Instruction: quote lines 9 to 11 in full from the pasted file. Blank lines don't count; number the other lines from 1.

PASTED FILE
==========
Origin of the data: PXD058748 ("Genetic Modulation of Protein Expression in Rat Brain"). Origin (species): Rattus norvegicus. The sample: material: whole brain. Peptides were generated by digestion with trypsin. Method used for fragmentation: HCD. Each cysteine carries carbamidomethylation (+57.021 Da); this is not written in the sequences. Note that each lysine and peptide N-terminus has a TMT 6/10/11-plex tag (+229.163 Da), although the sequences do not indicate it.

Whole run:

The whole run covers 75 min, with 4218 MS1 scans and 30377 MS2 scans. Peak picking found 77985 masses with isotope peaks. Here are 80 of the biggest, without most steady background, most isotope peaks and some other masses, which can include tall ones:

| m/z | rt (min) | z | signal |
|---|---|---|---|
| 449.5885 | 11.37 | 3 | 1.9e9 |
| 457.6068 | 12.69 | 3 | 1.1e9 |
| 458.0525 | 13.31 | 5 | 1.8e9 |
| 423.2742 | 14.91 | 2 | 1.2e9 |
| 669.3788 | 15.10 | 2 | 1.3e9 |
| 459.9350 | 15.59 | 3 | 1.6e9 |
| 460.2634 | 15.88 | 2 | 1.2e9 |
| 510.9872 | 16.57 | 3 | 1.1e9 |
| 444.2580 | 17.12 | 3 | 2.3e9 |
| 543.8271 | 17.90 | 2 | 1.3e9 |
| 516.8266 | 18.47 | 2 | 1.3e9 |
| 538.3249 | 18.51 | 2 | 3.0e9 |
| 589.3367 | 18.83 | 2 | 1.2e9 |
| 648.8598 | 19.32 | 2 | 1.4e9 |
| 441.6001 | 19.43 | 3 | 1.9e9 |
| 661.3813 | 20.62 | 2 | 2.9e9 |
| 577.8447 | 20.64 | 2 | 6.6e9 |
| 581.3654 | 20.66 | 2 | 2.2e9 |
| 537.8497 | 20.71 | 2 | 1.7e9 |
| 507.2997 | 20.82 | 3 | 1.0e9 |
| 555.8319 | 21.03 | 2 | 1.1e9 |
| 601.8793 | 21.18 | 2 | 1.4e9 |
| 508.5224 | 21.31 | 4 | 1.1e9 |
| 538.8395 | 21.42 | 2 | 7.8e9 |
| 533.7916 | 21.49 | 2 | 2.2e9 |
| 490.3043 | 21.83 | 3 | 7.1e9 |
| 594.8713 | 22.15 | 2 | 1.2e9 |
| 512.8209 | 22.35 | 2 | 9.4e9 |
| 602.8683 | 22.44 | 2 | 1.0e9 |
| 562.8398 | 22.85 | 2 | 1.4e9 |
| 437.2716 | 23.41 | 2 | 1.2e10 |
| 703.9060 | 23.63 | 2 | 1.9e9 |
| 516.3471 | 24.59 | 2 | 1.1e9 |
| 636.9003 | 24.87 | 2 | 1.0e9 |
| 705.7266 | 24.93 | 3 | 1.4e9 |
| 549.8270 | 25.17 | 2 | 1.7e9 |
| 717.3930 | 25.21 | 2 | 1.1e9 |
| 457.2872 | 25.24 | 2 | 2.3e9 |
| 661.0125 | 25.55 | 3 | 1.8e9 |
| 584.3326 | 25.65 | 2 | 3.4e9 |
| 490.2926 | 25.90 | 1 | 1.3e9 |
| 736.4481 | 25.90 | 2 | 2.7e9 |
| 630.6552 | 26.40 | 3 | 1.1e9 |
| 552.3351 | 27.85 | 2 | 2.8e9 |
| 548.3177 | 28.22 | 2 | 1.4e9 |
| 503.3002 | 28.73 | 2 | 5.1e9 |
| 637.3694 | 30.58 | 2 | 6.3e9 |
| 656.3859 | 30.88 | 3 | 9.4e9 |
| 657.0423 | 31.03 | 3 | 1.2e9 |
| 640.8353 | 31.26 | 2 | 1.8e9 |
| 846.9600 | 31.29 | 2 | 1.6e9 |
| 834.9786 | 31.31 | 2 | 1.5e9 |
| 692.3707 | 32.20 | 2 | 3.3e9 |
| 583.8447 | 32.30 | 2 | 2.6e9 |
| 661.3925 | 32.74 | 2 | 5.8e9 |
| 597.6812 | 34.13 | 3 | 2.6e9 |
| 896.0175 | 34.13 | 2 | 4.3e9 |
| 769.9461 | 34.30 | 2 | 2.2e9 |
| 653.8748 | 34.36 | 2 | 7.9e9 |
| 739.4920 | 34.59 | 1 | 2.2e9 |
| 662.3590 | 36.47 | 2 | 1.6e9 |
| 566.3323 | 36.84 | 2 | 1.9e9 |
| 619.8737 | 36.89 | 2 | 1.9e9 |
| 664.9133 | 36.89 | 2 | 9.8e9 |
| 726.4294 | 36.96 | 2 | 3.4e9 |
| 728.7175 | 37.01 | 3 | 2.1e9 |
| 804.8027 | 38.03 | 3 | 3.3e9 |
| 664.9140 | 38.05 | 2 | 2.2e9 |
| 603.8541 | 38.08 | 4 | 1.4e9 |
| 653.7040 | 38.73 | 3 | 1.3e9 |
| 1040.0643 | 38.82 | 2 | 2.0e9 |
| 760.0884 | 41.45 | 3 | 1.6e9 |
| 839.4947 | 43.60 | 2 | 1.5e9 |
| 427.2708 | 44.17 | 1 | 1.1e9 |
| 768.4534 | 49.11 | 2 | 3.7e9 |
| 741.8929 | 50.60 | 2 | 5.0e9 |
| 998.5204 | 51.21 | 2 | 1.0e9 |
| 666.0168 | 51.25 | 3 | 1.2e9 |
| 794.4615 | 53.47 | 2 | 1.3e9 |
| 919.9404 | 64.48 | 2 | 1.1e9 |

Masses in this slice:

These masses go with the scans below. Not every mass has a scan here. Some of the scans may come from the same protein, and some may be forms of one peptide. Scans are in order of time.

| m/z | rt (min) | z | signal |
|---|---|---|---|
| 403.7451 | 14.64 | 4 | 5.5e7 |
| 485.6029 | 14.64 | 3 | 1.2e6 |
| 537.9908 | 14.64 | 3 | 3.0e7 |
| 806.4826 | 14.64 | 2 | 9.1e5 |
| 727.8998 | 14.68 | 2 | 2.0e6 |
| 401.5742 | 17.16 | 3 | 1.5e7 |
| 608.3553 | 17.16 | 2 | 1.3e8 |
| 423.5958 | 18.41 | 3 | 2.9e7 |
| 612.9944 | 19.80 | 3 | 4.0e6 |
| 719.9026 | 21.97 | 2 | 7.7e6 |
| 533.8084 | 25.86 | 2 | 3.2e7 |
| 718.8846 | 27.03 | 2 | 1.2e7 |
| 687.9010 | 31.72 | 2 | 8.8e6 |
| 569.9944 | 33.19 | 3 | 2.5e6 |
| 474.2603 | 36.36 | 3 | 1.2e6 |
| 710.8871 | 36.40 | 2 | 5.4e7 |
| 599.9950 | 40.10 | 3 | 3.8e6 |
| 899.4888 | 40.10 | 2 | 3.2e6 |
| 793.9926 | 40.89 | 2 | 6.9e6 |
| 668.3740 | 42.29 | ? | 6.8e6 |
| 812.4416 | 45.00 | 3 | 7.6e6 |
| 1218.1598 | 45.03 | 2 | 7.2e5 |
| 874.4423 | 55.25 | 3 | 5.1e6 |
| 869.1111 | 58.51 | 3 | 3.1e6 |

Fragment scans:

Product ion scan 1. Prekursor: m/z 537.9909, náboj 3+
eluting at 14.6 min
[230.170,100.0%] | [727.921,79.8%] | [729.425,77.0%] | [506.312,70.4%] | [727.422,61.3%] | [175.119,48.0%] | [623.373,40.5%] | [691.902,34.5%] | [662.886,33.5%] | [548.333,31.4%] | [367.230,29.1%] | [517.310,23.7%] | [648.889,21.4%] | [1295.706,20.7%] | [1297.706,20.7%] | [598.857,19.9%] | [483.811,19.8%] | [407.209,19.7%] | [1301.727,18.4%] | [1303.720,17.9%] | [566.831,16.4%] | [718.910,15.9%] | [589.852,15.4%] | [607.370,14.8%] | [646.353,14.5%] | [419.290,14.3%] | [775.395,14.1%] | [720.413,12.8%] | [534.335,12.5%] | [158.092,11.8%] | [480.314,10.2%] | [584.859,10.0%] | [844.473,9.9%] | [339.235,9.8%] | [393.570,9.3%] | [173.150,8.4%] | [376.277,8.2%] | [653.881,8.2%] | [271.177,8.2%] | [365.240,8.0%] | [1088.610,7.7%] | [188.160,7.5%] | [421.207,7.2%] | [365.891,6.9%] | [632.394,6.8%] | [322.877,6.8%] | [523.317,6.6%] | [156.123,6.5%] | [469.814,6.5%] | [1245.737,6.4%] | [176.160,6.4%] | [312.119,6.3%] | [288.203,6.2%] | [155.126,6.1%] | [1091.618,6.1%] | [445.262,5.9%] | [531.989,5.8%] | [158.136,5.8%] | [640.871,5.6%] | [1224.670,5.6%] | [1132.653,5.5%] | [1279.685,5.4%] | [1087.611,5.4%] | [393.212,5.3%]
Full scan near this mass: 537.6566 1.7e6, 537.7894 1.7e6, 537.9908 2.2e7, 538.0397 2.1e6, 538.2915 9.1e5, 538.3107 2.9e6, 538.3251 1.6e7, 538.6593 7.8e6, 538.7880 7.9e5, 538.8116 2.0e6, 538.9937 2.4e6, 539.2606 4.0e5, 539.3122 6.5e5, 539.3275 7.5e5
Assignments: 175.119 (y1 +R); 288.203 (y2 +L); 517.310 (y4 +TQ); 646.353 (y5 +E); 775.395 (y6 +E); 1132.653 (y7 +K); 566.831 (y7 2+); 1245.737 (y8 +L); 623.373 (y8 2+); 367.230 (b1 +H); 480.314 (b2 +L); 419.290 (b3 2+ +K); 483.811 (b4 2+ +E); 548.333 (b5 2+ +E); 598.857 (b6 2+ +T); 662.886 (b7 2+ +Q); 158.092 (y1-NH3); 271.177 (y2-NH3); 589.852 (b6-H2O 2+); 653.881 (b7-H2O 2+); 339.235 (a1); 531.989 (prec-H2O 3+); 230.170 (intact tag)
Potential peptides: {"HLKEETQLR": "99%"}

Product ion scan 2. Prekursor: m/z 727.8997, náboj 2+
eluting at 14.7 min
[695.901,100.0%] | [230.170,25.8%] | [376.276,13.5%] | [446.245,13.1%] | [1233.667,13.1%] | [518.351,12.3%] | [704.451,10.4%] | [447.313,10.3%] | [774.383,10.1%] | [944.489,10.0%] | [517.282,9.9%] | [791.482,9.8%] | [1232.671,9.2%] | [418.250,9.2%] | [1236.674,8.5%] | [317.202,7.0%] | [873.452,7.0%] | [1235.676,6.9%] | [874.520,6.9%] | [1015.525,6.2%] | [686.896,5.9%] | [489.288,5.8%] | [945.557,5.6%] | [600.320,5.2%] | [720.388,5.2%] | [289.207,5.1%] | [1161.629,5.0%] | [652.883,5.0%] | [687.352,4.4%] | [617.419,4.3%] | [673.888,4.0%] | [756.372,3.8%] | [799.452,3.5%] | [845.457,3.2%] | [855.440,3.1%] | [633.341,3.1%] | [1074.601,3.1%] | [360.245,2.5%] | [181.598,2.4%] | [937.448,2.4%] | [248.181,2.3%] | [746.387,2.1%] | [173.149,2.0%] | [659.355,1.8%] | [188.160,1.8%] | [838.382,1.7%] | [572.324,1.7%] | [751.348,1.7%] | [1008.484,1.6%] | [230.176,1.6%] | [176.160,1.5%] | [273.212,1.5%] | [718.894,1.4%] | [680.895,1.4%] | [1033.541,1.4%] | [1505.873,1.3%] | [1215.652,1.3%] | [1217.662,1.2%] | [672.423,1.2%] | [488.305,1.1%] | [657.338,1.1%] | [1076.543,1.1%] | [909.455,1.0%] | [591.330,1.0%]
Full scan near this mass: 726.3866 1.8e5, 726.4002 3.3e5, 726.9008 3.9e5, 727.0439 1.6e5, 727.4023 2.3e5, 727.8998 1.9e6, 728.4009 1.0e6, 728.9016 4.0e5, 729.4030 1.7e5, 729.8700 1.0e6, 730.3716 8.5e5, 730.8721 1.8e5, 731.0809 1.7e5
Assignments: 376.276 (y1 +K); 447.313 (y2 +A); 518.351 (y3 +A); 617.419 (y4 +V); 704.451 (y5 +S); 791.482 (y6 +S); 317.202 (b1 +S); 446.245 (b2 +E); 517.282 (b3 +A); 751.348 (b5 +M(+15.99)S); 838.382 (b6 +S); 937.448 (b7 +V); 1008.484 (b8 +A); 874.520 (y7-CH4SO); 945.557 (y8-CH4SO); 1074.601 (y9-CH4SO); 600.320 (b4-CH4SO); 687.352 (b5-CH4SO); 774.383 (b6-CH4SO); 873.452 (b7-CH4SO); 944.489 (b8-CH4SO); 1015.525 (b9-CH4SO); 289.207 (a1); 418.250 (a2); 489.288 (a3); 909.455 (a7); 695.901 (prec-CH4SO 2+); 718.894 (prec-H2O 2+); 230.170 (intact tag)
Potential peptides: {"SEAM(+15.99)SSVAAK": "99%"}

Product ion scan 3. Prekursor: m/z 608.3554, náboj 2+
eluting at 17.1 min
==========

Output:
| 423.2742 | 14.91 | 2 | 1.2e9 |
| 669.3788 | 15.10 | 2 | 1.3e9 |
| 459.9350 | 15.59 | 3 | 1.6e9 |